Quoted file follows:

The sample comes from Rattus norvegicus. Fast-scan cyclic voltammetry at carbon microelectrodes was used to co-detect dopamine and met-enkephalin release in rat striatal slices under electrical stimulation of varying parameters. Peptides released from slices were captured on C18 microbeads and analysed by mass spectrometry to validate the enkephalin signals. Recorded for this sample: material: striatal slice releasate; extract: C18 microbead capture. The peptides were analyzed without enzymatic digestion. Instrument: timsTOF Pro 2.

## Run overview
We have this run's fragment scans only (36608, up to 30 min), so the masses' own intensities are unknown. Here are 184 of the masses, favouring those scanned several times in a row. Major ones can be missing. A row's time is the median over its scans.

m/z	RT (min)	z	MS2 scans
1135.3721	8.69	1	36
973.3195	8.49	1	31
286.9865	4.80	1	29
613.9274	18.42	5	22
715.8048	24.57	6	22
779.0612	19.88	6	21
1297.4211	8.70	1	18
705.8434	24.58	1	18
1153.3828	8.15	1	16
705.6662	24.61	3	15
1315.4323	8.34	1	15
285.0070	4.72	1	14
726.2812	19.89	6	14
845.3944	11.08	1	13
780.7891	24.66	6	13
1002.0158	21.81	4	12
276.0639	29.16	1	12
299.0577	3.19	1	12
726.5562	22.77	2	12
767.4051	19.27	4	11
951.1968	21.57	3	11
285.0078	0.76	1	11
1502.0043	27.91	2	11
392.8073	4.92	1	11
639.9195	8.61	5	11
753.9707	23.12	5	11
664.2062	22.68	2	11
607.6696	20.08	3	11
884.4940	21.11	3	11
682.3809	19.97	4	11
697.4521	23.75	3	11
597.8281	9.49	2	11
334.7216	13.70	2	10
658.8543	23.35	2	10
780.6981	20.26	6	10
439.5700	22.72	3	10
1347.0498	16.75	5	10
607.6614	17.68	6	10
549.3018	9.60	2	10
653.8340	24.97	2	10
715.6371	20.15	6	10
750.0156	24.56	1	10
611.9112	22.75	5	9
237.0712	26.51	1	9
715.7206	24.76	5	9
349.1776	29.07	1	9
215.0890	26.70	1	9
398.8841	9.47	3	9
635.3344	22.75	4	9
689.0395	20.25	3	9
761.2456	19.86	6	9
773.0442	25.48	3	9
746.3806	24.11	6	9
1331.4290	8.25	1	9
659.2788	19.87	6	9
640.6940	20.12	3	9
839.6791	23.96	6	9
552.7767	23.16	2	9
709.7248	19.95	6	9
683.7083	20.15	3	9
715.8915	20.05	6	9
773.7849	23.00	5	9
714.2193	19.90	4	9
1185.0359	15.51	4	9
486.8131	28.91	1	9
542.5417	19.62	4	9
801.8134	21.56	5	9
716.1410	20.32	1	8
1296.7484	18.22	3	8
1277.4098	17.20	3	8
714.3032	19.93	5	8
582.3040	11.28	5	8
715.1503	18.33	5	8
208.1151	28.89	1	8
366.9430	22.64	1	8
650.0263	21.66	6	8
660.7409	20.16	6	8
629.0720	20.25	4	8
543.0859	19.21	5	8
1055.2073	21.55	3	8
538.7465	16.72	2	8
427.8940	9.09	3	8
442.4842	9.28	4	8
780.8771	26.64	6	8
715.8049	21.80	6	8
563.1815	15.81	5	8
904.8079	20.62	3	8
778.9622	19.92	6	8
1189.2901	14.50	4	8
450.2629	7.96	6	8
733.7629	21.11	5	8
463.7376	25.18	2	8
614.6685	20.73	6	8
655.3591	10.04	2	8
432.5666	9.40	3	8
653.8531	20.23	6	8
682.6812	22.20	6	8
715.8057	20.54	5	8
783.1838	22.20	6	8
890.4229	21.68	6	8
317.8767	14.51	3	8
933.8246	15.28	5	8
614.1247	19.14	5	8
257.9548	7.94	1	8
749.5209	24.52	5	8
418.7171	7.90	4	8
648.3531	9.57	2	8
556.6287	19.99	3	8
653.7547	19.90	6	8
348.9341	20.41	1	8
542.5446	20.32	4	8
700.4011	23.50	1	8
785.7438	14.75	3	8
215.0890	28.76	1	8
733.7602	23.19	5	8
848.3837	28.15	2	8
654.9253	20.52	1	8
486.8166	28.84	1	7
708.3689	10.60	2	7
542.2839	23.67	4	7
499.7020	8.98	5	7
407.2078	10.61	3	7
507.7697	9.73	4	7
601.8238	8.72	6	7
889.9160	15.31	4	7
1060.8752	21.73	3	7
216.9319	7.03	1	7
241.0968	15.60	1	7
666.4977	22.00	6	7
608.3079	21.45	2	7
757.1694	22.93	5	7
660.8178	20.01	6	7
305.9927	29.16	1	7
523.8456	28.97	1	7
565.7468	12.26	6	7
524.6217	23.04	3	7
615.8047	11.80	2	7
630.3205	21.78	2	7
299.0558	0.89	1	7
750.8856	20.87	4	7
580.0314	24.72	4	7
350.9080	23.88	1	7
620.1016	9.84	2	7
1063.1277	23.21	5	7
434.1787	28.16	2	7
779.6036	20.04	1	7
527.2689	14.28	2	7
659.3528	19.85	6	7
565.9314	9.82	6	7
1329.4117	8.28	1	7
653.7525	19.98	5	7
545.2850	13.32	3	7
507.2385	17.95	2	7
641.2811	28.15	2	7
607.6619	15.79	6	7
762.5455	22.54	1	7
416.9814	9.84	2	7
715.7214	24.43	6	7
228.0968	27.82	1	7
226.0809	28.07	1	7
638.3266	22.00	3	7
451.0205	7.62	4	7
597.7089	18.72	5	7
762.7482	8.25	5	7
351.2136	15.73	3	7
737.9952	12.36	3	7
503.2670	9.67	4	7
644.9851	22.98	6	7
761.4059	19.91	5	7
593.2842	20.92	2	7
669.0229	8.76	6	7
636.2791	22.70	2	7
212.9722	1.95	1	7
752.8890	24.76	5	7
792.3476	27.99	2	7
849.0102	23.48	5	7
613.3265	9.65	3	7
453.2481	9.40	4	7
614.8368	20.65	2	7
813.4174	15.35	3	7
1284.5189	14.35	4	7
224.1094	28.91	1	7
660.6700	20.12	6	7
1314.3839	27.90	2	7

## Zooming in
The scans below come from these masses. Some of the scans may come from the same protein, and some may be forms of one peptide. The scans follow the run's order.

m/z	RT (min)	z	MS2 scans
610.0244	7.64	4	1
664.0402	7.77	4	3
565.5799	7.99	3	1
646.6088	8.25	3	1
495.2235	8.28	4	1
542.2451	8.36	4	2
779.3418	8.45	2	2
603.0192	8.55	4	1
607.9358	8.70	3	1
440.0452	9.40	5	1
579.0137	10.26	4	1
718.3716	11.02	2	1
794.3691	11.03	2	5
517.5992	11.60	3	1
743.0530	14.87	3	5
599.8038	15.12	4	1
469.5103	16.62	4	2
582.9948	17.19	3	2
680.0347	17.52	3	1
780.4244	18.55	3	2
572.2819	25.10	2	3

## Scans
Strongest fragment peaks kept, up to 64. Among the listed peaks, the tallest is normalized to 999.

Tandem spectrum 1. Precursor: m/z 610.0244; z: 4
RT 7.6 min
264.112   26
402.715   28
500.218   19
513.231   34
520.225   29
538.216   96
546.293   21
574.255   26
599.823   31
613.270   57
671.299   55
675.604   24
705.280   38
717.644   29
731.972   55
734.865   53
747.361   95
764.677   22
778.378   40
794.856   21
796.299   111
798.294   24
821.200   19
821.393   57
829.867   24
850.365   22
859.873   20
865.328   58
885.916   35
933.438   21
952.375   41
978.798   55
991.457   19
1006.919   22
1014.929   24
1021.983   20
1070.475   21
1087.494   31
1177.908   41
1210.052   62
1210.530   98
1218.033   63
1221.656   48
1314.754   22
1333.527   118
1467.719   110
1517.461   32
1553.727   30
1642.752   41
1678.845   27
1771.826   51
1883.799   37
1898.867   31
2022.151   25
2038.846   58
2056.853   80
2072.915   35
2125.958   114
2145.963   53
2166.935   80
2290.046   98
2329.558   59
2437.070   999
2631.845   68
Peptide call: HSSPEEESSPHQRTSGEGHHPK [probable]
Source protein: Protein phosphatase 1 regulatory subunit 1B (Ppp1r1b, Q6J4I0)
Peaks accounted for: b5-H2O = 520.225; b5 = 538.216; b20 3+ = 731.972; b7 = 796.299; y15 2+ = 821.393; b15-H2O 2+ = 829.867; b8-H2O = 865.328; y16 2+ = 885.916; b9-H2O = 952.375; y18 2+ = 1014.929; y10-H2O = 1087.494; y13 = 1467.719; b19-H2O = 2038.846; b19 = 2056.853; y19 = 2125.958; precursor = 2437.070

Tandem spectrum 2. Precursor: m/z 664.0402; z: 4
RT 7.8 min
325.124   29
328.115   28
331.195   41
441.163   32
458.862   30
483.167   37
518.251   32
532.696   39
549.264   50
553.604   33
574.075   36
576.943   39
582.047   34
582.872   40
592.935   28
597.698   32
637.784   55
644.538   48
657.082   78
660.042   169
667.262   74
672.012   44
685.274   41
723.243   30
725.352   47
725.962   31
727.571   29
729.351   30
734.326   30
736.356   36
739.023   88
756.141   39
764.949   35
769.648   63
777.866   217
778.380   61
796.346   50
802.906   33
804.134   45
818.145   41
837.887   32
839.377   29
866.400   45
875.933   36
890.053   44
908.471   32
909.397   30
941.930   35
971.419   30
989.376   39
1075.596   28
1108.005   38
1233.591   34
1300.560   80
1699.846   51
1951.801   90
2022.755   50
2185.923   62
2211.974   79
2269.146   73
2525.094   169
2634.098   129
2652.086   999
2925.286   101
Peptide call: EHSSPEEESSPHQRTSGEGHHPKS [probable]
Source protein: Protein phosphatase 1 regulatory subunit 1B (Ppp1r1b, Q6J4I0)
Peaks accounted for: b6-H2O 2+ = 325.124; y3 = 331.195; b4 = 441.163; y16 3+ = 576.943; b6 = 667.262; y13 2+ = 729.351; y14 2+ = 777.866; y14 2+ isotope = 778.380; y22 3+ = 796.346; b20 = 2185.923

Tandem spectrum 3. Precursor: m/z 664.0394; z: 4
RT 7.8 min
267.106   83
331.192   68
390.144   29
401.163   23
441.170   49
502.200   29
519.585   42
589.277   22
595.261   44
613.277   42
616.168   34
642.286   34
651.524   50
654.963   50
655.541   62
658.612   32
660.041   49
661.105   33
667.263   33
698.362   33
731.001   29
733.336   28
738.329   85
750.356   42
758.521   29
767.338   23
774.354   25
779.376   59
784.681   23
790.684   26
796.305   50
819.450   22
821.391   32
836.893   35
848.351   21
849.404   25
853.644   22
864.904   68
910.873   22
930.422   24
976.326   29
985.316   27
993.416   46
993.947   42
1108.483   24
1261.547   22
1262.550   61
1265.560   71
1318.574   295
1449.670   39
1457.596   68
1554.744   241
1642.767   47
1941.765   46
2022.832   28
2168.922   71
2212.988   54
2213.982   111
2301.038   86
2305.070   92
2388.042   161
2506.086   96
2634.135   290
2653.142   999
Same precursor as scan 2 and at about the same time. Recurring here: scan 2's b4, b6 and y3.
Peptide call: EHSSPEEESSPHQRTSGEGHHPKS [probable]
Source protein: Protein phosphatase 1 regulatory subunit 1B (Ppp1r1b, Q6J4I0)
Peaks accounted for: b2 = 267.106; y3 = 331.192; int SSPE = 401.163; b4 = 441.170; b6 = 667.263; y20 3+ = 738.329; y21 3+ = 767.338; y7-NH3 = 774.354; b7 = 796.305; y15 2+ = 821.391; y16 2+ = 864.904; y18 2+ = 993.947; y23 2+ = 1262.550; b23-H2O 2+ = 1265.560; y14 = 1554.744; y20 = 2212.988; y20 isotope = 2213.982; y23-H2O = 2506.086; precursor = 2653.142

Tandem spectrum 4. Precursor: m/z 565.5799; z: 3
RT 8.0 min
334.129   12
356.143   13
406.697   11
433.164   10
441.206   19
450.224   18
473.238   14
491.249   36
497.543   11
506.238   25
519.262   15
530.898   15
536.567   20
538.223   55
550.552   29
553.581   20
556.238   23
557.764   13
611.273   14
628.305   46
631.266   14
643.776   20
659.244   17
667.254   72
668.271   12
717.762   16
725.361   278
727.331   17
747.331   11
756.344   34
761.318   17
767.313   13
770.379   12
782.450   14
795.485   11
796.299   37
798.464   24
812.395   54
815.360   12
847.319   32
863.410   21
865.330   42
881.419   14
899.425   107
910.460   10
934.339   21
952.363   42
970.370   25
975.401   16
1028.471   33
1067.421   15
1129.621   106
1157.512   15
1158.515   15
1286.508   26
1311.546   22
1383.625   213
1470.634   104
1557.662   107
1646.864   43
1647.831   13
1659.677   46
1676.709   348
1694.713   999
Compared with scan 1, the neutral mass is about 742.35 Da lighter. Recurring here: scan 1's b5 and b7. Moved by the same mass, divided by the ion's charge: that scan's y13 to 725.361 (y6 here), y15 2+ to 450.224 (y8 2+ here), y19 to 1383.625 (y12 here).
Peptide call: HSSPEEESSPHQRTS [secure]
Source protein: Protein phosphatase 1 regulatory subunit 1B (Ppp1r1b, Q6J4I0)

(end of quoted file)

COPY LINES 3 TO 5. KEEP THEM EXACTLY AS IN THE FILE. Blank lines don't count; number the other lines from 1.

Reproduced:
We have this run's fragment scans only (36608, up to 30 min), so the masses' own intensities are unknown. Here are 184 of the masses, favouring those scanned several times in a row. Major ones can be missing. A row's time is the median over its scans.

m/z	RT (min)	z	MS2 scans
1135.3721	8.69	1	36